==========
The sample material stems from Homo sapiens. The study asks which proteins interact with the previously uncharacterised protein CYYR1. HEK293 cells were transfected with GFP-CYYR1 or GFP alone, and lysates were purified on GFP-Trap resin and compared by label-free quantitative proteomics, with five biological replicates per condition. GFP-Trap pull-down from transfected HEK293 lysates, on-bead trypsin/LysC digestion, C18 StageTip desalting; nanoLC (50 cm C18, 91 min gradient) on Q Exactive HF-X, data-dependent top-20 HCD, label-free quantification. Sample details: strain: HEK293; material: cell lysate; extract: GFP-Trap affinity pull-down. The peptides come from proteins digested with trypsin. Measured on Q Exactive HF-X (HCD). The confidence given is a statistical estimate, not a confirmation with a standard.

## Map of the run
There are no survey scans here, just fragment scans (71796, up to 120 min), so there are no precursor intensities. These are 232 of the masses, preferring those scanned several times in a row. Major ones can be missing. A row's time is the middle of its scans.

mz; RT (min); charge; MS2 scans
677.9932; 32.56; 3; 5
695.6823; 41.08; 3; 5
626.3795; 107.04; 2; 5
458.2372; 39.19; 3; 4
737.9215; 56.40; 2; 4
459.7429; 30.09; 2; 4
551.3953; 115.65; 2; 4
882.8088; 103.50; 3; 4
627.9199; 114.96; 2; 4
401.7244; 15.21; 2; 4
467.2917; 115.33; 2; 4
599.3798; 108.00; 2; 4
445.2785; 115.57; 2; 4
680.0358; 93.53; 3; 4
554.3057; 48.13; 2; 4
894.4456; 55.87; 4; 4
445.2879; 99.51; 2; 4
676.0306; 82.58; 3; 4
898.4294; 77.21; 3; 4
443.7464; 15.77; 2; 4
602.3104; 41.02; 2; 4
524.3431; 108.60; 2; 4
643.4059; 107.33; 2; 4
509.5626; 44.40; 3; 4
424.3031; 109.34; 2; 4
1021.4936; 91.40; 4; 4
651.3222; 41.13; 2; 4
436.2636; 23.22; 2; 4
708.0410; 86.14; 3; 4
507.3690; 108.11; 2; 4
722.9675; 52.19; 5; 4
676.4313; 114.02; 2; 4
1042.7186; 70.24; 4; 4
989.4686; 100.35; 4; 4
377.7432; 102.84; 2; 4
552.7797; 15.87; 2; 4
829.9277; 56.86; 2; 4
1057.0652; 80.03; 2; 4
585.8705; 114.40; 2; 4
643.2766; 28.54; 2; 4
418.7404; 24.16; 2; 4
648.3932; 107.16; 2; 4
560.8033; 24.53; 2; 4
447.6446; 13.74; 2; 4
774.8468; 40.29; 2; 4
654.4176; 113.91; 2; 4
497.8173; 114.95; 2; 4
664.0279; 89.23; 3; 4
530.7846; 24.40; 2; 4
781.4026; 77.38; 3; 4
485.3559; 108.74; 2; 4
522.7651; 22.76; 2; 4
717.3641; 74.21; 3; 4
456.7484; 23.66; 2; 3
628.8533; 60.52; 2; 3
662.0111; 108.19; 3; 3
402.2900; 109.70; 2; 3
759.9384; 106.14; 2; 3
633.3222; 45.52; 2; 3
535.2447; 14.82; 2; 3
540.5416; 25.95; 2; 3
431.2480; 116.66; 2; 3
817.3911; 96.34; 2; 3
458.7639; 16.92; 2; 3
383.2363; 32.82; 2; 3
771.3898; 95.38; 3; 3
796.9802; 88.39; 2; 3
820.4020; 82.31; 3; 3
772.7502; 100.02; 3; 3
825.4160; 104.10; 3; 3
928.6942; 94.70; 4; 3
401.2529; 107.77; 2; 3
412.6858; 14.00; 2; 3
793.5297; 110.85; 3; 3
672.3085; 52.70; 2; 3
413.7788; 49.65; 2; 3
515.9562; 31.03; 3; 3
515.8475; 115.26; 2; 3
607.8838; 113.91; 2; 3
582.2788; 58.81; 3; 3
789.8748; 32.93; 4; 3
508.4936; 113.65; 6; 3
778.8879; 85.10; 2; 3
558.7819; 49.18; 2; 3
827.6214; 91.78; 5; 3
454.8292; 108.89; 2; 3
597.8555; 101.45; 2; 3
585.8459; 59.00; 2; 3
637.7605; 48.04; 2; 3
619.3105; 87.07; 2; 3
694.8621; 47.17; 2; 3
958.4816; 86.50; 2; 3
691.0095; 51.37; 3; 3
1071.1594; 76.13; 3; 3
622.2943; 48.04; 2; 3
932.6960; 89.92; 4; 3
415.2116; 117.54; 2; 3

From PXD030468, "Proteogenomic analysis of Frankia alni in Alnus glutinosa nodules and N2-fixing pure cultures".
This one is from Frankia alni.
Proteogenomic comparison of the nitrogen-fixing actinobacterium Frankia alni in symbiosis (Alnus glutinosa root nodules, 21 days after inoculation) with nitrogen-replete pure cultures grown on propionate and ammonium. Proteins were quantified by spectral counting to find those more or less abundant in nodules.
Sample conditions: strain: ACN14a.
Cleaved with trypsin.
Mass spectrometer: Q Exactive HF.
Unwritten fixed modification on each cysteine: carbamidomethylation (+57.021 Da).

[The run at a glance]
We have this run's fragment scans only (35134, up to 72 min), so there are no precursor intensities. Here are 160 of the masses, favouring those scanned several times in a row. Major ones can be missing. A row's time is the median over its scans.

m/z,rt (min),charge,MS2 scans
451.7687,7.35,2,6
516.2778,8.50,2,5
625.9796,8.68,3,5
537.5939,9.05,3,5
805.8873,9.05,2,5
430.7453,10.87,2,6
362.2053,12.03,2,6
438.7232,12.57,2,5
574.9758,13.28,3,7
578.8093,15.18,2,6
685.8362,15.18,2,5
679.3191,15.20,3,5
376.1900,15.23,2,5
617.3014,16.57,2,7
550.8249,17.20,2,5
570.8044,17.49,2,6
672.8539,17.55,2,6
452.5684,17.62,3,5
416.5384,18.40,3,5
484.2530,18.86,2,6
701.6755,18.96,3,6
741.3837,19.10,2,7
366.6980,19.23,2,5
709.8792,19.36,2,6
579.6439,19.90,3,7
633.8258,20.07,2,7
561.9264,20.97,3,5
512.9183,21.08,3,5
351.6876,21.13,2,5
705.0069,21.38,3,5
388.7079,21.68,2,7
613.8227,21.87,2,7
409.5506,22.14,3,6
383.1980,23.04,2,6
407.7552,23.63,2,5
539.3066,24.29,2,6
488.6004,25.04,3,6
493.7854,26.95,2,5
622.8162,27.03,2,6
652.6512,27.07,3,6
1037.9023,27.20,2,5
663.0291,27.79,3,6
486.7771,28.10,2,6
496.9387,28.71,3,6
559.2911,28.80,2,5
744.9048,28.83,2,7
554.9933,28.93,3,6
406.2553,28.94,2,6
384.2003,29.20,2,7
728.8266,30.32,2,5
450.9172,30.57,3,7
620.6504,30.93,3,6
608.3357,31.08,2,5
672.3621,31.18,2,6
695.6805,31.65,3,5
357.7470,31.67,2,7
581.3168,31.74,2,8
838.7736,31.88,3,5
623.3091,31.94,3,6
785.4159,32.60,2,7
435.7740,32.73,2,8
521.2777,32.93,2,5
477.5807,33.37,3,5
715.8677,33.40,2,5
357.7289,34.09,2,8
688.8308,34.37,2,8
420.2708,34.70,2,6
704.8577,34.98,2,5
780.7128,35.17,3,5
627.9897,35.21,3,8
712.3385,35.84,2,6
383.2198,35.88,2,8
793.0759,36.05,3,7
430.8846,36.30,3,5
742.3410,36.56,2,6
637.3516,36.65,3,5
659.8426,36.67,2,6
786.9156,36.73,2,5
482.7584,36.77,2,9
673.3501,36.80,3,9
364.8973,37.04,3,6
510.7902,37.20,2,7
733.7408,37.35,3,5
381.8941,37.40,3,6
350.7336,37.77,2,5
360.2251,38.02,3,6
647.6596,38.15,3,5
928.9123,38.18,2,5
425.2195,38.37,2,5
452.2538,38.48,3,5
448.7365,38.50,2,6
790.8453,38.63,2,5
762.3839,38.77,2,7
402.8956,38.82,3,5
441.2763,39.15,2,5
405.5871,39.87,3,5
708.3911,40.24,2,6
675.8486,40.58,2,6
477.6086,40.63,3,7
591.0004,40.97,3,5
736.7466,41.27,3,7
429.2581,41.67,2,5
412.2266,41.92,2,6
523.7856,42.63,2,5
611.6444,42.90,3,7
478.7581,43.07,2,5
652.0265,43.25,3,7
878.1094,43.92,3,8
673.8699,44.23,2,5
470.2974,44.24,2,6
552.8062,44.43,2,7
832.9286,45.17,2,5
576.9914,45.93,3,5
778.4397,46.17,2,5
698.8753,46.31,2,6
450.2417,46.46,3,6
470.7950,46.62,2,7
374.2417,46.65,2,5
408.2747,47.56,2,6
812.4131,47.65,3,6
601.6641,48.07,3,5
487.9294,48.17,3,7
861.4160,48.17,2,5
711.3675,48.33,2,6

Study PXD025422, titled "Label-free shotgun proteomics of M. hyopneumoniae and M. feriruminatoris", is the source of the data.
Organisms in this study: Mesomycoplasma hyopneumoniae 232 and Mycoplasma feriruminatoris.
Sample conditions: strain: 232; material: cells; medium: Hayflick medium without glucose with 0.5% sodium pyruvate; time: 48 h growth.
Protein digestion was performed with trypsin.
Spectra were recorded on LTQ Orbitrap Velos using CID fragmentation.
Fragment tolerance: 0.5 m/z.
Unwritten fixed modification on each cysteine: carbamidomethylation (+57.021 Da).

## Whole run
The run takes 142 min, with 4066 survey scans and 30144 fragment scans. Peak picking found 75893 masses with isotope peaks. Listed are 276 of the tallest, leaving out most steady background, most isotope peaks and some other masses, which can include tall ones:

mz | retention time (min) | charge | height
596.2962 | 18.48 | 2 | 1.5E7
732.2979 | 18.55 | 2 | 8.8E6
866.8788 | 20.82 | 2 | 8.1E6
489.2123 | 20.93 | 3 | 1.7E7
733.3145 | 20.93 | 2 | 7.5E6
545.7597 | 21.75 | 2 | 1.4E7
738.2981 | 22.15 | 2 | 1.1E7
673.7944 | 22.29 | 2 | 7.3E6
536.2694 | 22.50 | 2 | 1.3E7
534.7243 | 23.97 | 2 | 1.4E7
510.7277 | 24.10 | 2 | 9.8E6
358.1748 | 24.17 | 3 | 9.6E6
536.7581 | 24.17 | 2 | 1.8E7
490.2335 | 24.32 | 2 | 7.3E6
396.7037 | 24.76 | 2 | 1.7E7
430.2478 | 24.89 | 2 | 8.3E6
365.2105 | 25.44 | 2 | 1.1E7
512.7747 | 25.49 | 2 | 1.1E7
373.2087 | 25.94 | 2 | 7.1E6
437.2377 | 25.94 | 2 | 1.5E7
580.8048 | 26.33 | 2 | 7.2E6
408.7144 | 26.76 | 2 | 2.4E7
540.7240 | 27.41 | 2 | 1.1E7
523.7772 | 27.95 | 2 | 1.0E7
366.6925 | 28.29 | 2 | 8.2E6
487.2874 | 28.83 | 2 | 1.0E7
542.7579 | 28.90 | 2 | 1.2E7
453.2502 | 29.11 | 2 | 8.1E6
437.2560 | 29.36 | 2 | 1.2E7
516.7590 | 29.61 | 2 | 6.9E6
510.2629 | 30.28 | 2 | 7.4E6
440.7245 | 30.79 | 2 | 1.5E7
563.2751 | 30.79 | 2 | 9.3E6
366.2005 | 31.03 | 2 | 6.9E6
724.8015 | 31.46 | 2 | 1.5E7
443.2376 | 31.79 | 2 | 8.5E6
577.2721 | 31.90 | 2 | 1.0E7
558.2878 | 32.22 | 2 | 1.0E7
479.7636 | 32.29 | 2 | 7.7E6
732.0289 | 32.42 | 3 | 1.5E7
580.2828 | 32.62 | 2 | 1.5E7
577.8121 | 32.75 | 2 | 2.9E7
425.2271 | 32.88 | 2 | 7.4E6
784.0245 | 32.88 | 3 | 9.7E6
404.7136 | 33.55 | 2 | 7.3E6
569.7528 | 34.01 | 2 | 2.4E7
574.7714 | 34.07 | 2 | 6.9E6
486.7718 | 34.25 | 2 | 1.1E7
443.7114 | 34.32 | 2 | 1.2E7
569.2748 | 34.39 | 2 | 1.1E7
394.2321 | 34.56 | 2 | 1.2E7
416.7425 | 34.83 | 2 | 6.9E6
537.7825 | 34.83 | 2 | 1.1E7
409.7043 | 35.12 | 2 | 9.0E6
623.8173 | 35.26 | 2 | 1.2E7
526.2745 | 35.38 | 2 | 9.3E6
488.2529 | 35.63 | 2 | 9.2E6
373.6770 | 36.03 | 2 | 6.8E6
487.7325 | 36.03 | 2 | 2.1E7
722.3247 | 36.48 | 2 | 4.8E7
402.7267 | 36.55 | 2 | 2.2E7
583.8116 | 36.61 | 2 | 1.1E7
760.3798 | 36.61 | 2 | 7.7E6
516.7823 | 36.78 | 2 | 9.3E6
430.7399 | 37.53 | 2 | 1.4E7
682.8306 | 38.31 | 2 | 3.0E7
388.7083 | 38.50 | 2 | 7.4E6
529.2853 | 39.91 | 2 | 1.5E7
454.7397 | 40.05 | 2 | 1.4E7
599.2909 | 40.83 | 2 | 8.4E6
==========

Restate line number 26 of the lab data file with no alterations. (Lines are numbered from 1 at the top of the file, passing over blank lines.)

524.3431; 108.60; 2; 4